• Recycling facility machines sometimes canít tell the difference between a flattened water bottle, a well-squashed tin can and a piece of paper...
  • One out of 6 bottles and 1 in 3 cans end up sorted and shipped out wrong.
  • And the machines canít un-grind glass shards from the fibers of a cardboard box or pick tiny bits of paper and plastic from piles of half-broken glass.


The issue is the trade-off: single-stream recycling means more volume because it is easy for the homeowner, but makes it hard at the recycling sorting facility.
Could be worse... In the DC area they were picking up the recycle bins and dumping them right in the trash truck.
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Old 01-14-2019, 07:22 AM
 
8,792 posts, read 9,064,638 times
Reputation: 7426
Quote:
Originally Posted by equid0x View Post
Is that a republic services site? The requirements for recycling have varied in the different places I have lived.
Yes, which is appropriate as this thread is about Republic Services recycling and they service the city of Las Vegas.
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Old 01-14-2019, 07:23 AM
 
8,792 posts, read 9,064,638 times
Reputation: 7426
Quote:
Originally Posted by RationalExpectations View Post
Excellent article. Should be required reading.

  • The recycling trucks are constantly compacting, smashing the single-stream material together...
  • Glass breaks and shards get into the plastic and the paper...
  • Recycling facility machines sometimes canít tell the difference between a flattened water bottle, a well-squashed tin can and a piece of paper...
  • One out of 6 bottles and 1 in 3 cans end up sorted and shipped out wrong.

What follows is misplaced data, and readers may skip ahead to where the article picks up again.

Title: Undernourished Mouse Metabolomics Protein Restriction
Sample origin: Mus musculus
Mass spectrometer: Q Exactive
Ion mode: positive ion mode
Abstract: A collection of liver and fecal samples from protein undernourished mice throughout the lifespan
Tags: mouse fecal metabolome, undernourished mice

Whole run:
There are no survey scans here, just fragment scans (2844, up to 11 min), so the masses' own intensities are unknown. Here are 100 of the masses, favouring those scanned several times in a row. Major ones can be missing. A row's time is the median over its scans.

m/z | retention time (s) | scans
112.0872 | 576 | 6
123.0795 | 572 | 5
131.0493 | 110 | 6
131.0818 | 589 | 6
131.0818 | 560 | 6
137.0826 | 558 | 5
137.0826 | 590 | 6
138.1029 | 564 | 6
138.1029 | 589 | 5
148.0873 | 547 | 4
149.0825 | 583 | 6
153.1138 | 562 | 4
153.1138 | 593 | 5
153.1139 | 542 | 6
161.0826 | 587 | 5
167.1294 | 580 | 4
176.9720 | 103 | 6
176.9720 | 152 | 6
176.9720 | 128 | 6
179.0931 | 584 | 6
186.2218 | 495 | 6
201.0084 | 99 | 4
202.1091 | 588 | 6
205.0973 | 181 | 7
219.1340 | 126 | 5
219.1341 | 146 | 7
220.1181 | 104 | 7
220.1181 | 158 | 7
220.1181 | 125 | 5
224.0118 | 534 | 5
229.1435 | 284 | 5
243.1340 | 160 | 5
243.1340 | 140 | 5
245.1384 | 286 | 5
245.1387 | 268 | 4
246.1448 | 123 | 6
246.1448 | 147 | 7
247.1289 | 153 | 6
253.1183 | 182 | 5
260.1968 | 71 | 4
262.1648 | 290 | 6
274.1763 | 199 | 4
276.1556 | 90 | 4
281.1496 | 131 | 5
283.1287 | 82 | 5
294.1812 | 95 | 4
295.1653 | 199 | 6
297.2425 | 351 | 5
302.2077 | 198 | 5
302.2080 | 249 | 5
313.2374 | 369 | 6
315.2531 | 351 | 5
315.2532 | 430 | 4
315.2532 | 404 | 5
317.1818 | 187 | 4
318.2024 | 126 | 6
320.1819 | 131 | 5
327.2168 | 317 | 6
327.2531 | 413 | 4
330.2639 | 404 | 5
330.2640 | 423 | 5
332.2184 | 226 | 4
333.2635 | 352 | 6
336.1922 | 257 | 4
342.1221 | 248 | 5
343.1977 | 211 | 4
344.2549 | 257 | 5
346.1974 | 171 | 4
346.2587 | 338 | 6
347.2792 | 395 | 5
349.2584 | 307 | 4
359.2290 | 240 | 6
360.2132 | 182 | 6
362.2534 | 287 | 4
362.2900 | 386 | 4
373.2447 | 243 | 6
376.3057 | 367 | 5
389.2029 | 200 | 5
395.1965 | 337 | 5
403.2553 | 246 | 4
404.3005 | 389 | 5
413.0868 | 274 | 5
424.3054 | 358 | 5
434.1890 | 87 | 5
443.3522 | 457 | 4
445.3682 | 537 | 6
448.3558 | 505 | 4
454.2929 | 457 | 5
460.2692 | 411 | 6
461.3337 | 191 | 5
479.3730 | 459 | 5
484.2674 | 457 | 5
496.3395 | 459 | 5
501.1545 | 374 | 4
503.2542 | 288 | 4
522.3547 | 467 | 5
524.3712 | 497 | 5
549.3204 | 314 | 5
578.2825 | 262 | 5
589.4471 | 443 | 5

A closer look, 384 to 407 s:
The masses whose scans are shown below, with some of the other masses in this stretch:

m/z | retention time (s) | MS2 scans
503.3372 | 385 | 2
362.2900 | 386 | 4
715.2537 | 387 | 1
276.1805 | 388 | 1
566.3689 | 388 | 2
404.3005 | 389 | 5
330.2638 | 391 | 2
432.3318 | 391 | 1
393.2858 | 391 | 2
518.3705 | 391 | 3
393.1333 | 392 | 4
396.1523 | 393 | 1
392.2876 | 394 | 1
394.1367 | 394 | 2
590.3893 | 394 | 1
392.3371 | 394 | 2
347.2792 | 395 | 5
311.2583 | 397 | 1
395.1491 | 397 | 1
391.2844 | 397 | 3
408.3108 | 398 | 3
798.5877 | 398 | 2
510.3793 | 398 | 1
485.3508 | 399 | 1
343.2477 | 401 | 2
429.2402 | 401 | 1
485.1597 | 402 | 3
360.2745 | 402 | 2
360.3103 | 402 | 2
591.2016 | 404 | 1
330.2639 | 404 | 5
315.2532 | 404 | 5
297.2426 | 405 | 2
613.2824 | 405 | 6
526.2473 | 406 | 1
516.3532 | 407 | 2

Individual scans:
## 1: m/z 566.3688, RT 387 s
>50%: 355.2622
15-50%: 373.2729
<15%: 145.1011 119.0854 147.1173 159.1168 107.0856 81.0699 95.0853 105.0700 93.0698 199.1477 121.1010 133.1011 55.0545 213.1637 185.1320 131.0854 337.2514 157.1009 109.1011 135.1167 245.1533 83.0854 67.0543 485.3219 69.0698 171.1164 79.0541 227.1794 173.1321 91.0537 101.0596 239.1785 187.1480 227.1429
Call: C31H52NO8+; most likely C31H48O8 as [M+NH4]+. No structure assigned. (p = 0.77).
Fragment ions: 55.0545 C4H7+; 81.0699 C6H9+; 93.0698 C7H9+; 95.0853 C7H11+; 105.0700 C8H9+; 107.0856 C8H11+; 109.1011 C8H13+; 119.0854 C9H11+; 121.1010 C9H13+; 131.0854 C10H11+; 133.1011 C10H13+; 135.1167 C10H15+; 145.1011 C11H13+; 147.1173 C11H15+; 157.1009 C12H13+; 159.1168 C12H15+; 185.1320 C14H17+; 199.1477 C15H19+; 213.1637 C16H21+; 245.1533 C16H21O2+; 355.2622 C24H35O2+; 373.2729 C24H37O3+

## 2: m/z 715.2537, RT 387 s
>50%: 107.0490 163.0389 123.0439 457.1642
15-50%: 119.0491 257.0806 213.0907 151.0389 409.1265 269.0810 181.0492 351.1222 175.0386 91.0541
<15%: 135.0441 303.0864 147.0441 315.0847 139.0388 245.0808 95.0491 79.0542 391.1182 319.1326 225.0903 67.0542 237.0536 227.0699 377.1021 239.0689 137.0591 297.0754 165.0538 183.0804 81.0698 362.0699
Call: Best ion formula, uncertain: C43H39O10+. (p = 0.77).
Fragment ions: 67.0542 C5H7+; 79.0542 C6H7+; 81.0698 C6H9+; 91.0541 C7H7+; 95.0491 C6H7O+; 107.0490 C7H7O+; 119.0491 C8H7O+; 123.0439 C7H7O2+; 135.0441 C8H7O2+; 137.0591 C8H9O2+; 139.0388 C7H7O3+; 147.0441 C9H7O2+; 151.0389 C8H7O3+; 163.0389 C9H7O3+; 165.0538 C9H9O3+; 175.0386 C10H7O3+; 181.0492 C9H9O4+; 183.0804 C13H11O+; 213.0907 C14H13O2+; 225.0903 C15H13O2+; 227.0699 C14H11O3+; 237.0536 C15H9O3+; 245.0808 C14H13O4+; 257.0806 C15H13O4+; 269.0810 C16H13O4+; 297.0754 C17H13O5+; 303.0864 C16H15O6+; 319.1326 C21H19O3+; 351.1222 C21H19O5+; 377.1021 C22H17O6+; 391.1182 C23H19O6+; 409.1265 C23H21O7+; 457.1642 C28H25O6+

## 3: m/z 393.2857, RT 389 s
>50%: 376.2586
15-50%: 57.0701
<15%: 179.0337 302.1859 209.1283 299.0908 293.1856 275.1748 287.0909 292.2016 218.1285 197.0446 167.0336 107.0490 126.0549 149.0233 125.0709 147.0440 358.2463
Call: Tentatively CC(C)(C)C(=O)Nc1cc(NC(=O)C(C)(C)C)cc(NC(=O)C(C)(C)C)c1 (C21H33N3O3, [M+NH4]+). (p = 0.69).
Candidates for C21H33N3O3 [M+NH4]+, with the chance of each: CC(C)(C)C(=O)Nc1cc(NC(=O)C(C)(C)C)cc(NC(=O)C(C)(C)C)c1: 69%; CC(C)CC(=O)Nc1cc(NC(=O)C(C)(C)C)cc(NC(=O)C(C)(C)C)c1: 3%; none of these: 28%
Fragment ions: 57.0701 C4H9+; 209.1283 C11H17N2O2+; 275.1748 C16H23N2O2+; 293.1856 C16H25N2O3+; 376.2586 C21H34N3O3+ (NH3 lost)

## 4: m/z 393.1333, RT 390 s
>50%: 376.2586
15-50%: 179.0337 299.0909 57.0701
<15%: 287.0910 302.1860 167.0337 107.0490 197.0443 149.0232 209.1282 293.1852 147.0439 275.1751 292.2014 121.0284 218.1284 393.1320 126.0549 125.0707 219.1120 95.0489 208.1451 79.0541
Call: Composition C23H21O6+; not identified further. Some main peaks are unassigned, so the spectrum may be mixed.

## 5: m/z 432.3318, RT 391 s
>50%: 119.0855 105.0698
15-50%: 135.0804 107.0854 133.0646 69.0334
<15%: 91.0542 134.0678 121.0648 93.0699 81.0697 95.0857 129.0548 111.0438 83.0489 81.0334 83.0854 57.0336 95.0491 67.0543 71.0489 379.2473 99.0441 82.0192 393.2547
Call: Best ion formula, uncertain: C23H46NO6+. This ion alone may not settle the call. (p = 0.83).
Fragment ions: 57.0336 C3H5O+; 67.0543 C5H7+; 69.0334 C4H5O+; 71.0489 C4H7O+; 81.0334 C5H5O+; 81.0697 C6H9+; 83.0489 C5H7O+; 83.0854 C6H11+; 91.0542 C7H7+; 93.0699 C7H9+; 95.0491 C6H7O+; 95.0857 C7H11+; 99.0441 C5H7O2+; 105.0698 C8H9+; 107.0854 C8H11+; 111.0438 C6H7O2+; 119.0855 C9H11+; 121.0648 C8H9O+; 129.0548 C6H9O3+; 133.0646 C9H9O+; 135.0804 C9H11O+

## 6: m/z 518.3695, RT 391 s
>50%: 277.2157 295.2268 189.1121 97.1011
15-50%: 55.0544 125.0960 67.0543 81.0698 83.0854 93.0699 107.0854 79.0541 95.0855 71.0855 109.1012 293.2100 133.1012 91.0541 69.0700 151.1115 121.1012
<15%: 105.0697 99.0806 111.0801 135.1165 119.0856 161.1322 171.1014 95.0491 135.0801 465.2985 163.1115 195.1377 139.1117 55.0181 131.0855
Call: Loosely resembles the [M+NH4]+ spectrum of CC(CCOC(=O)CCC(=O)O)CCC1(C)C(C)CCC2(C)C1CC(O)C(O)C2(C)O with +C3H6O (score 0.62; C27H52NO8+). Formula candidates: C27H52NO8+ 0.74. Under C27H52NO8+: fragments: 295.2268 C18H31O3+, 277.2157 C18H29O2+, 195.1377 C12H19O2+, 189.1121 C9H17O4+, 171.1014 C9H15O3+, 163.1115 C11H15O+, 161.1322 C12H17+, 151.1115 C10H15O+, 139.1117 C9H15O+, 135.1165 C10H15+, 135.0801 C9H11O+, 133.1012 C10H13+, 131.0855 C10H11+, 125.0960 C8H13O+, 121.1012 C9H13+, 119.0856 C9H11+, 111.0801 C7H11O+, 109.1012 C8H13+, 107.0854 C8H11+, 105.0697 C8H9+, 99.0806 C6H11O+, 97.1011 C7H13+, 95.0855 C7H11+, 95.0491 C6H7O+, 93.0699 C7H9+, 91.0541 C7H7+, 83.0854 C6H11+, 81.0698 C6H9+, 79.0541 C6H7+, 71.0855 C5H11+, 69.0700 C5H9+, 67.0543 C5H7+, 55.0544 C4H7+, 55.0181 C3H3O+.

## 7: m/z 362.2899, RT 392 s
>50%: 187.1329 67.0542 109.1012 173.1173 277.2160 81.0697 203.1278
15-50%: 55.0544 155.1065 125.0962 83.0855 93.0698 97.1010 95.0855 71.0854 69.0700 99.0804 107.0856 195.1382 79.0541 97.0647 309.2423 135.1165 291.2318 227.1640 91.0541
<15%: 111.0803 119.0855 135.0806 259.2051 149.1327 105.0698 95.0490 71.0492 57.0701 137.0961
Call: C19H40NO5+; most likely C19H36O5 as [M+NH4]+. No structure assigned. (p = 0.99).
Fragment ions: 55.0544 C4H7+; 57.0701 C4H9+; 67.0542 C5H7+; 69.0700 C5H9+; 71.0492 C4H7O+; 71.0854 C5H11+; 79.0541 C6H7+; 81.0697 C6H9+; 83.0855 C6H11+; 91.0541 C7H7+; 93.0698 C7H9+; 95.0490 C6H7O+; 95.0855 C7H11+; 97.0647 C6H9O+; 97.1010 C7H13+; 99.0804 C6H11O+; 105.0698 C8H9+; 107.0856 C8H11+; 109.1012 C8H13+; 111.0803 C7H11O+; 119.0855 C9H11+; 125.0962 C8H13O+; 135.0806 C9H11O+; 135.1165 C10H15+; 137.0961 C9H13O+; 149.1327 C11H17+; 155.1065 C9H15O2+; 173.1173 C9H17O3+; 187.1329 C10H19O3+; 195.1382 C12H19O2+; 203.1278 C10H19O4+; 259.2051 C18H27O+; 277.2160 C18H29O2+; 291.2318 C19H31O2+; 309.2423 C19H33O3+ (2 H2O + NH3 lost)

• And the machines canít un-grind glass shards from the fibers of a cardboard box or pick tiny bits of paper and plastic from piles of half-broken glass.


The issue is the trade-off: single-stream recycling means more volume because it is easy for the homeowner, but makes it hard at the recycling sorting facility.
It's starting to be suggested to throw your glass in the trash. It breaks and is an issue for the machines and injury to workers, and once it is broken up it can't be recycled anyway. Because it is made from natural materials, it will breakdown in the landfill unlike plastic. Plastic should always be recycled.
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Old 01-14-2019, 11:14 AM
 
818 posts, read 1,166,753 times
Reputation: 860
Quote:
Originally Posted by equid0x View Post
Republic services overcharges for trash service under a county granted monopoly. I suspect the only reason they went single stream was to reduce labor costs and make higher profits.

BINGO, this is what I've been saying for years. I was very disappointed that CC and the city of Las Vegas didn't put this out to bid at the last contract. I will be contacting CC commission and the LV city council well before the next contract is up and asking to put this out to competitive bid.



Even our local trash companies should have been given an opportunity to put in a bid. Republic services is overcharging, and with the ENTIRE Clark County (all municipalities within) monopoly they are abusing us tax payers.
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Old Today, 04:55 AM
 
Location: Henderson, NV, U.S.A.
9,851 posts, read 5,841,254 times
Reputation: 17675
republic is the most reasonable bill i pay every month. they come on christmas eve, christmas day, new years eve, new years day, thanksgiving day, whatever holiday, federal, local - put your trash out because they will come. i met our collector near christmas and gave him a $20.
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Old Today, 09:38 AM
 
Location: Spring Valley
22 posts, read 5,431 times
Reputation: 26
Quote:
Originally Posted by ElleTea View Post
it just means that if you rinse a bottle out, for example, be sure all of the water is emptied before replacing the cap or tossing in the bin. And, don't throw in anything that still has liquid in it, like a plastic Coke bottle with pop still in it.
Ew I'm not an animal, of course I always rinse with water first and leave the caps off.

I thought it meant I had to dry them out before tossing them, and that's just not going to happen.


I wouldn't mind going back to the triple bin system, but like you said the new trucks have the arm for picking up the bins; however, a few neighbors have had their bins cracked by the arm and we just got the new bins a few months ago, so I wouldn't be surprised if they have to change the arm anyway.